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Old 02-21-2012, 06:21 AM
evolvingape evolvingape is offline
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Join Date: Dec 2011
Posts: 164
Turgo Turbine

The Turgo turbine is an impulse water turbine designed for medium head applications. Operational Turgo Turbines achieve efficiencies of about 87%. In factory and lab tests Turgo Turbines perform with efficiencies of up to 90%.

Developed in 1919 by Gilkes as a modification of the Pelton wheel, the Turgo has some advantages over Francis and Pelton designs for certain applications.
First, the runner is less expensive to make than a Pelton wheel. Second, it doesn't need an airtight housing like the Francis. Third, it has higher specific speed and can handle a greater flow than the same diameter Pelton wheel, leading to reduced generator and installation cost.

Turgos operate in a head range where the Francis and Pelton overlap. While many large Turgo installations exist, they are also popular for small hydro where low cost is very important. Like all turbines with nozzles, blockage by debris must be prevented for effective operation.

Theory of operation

The Turgo turbine is an impulse type turbine; water does not change pressure as it moves through the turbine blades. The water's potential energy is converted to kinetic energy with a nozzle. The high speed water jet is then directed on the turbine blades which deflect and reverse the flow. The resulting impulse spins the turbine runner, imparting energy to the turbine shaft. Water exits with very little energy. Turgo runners may have an efficiency of over 90%.

A Turgo runner looks like a Pelton runner split in half. For the same power, the Turgo runner is one half the diameter of the Pelton runner, and so twice the specific speed. The Turgo can handle a greater water flow than the Pelton because exiting water doesn't interfere with adjacent buckets.

The specific speed of Turgo runners is between the Francis and Pelton. Single or multiple nozzles can be used. Increasing the number of jets increases the specific speed of the runner by the square root of the number of jets (four jets yield twice the specific speed of one jet on the same turbine ).

Renewable Components - Manufacturers of MiniWind Downwind Domestic Turbines

These Turgo Cups are moulded in very durable Polycarbonate plastic, and are easily replaceable if they become worn or damaged.* Their design allows the user to create a wide range of wheel diameters, but we can supply a moulded plastic turgo disc of 260mm diameter (giving a jet PCD of 330mm) to match the performance of our 2200W PMG range of generators.

The design of our turgo discs gives a very robust mounting of the cups, allowing the completed turgo wheel to be used with up to 4 jets of 30mm diameter, giving powers from a few hundred watts to over 2200W.* The flexibility of this design allows the user to match the turgo turbine's performance to the available water head and flow rate.* Each plastic turgo disc takes 24 turgo cups.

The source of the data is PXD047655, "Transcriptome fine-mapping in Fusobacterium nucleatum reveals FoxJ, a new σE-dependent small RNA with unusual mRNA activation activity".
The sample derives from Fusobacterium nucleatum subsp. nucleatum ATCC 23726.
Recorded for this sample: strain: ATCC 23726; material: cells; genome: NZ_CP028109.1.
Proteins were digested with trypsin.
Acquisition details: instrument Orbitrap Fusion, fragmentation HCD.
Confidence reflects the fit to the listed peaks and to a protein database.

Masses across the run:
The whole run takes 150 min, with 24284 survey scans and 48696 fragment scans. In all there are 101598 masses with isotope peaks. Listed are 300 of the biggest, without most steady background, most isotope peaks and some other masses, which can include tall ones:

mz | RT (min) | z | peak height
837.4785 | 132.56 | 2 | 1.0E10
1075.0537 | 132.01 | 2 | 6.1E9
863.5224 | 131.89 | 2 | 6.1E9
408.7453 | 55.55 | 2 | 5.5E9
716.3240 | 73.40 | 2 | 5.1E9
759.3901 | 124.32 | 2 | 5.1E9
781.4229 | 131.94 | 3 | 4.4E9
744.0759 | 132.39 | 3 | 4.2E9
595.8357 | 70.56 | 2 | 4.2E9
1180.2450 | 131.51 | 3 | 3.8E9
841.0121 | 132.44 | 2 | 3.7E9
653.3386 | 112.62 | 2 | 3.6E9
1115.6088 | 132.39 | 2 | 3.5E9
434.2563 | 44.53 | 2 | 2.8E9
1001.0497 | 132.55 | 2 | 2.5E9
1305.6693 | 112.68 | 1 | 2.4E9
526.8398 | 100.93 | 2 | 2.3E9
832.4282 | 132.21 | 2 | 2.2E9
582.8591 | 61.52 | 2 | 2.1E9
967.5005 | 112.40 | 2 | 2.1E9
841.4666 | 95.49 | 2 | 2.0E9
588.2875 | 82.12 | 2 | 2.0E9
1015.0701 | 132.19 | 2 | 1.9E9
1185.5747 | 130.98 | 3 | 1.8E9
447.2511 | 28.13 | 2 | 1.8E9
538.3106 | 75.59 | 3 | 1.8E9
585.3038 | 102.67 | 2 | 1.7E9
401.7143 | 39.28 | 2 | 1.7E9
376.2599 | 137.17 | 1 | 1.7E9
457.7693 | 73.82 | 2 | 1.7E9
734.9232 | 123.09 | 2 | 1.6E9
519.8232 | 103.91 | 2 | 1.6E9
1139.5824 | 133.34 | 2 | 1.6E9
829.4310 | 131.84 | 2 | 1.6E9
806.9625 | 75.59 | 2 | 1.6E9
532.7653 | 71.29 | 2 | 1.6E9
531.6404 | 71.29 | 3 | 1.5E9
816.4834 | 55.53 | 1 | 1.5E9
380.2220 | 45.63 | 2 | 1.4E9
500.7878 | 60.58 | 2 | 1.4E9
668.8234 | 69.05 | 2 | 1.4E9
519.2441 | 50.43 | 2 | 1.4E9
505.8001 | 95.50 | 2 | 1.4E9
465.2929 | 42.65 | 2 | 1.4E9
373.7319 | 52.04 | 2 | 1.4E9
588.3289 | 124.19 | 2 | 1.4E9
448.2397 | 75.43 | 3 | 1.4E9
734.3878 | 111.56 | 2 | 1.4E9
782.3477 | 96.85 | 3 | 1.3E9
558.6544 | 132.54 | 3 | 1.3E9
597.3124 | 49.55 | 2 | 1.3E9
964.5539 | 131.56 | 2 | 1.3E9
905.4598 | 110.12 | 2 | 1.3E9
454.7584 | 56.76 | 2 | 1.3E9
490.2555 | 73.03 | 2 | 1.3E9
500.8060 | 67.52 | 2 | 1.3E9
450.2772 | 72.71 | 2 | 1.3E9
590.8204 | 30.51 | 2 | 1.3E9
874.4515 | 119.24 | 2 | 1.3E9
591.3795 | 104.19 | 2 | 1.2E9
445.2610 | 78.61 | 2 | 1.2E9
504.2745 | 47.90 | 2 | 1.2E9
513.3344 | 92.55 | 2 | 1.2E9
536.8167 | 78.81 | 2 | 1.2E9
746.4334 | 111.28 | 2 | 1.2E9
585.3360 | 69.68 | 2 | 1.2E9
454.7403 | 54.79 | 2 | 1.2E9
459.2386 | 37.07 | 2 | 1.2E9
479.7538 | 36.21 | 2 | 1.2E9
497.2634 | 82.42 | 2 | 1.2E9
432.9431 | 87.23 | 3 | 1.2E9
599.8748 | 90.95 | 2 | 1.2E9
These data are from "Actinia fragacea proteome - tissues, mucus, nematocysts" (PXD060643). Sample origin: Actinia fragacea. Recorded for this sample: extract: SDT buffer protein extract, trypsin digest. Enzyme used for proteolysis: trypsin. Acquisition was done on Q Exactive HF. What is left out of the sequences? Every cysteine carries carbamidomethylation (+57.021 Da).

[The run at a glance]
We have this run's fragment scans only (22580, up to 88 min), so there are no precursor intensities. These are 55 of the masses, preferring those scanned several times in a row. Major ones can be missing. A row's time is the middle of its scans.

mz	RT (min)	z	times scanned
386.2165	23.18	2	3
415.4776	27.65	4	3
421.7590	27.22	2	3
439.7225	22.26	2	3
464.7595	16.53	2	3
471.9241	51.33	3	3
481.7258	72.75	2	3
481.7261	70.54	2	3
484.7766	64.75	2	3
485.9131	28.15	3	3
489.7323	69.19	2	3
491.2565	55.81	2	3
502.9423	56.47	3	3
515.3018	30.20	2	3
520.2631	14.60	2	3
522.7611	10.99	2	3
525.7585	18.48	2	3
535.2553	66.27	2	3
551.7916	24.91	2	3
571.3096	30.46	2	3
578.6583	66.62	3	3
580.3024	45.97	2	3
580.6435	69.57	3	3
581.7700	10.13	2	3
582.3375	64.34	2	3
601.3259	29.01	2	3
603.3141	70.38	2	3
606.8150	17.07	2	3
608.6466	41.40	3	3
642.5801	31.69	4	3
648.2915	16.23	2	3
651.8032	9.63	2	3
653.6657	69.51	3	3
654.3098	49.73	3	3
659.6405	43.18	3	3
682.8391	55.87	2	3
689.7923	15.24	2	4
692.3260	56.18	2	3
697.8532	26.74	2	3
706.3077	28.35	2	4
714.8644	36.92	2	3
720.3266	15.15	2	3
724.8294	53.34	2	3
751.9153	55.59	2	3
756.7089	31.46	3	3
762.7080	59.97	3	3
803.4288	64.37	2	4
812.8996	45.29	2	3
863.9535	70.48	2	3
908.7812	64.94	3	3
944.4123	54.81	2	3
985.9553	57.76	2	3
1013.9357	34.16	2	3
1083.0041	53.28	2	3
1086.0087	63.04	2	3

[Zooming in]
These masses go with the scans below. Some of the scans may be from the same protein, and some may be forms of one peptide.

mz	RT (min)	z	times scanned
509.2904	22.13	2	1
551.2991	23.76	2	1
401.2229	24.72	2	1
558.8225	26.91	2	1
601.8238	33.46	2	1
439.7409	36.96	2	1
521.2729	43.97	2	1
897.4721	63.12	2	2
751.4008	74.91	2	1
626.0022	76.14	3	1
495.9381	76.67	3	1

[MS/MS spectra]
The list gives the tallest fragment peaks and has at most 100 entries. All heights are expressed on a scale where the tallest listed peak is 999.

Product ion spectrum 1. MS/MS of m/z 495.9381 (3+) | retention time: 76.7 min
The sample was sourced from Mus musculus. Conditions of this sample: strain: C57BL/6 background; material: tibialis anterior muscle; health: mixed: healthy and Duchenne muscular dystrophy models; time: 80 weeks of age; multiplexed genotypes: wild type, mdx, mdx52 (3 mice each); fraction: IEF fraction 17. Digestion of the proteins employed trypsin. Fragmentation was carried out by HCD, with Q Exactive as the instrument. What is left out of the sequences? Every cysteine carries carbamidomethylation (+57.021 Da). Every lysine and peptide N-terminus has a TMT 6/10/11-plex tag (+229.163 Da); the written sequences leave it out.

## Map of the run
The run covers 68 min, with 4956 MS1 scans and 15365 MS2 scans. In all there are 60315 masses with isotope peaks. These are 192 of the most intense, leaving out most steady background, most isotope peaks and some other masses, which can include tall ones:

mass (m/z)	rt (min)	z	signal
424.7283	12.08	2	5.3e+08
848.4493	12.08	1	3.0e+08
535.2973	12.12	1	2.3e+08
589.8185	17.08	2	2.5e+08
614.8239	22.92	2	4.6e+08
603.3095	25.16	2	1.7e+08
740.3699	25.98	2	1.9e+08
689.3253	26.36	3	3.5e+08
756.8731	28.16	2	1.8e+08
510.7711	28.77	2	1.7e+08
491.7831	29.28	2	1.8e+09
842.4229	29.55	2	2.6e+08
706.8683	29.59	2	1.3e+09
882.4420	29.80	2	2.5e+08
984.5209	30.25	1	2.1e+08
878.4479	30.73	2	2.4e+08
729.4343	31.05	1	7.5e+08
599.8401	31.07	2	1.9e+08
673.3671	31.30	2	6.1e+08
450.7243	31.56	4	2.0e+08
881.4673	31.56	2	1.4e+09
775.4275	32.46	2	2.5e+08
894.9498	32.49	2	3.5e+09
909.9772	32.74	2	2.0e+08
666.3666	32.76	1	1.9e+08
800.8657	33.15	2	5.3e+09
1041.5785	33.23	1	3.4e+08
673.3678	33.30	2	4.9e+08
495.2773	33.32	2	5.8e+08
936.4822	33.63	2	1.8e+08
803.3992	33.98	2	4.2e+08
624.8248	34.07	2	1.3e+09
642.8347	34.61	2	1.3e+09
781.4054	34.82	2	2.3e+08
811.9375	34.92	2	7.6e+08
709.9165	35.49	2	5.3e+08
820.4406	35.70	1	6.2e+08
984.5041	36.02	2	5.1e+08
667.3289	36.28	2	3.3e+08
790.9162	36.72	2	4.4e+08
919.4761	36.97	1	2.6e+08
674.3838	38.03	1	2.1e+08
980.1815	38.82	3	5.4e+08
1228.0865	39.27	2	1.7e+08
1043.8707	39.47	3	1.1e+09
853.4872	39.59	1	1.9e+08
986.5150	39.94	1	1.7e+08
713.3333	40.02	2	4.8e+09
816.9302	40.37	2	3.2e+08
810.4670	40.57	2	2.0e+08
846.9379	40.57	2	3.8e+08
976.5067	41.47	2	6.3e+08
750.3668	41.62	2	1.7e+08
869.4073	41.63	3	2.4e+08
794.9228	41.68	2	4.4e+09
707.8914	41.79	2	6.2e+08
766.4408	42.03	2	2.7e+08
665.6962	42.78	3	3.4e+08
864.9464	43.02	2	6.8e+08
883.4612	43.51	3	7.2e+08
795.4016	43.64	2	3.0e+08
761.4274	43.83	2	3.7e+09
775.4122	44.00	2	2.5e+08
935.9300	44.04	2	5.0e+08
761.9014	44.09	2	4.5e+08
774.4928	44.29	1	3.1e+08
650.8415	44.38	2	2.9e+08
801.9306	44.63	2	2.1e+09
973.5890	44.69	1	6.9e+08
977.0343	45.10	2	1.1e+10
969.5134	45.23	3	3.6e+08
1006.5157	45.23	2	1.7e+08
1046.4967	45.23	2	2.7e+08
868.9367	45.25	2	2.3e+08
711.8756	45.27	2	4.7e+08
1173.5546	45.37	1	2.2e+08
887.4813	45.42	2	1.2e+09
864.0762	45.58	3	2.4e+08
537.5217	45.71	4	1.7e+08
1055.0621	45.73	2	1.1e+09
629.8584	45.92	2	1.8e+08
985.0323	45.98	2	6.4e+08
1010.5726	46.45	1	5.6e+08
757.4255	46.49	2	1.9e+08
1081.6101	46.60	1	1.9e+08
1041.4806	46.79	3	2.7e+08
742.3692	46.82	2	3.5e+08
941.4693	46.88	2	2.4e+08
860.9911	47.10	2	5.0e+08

Turgo turbines are generally more suited to lower head, higher flow rate applications than the pelton turbines, and typically your site will require a minimum head height of 10-15m to be effective.

Custom Turgo Turbines - better than a pelton.

3 Phase Brushless generators for MicroHydro

EcoInnovation - Pelton Spoons and Fixings

The Turgo Turbine, quite an interesting device. Let's see what we can learn from the available information...

The efficiency is good with operational turbines producing up to 87%, and controlled lab tests under optimum conditions producing 90%, and very similar to the Pelton Turbine. When you factor in the added simplicity of the spoon design, and the suitability of the Turgo to lower head (pressure) and higher mass flow rate (larger volume of water), this is the design that ticks more boxes.

“Increasing the number of jets increases the specific speed of the runner by the square root of the number of jets ( four jets yield twice the specific speed of one jet on the same turbine )”. This shows us that adding more jets is not necessarily a good idea, with diminishing returns, so a 2 jet per rotor design will stabilise and produce more torque per rotor at a slower speed, and we can compensate by adding more rotors and the extra jets can power them more efficiently, with a cost in specific speed of the drive shaft.

Minimum head height for effective operation of a Turgo is 10 – 15m, 10m of head = 1 Bar, 1 Bar = 14 psi, So a Turgo will need between 14 and 21 psi minimum to operate, which is well within the range of tap water, and you can increase the mass flow by turning on a second tap. The water company will sense a loss of pressure, and boost the pressure to your ring main to compensate, after a few weeks they will figure they have a leak and send someone to check it out, who will promptly go away scratching his head finding no leak anywhere!

260mm diameter is a large wheel according to this information, with a jet PCD (Pitch Centre Diameter) of 330mm. Ok, so now we know that, let's look at how we could build one of these as cheap as possible...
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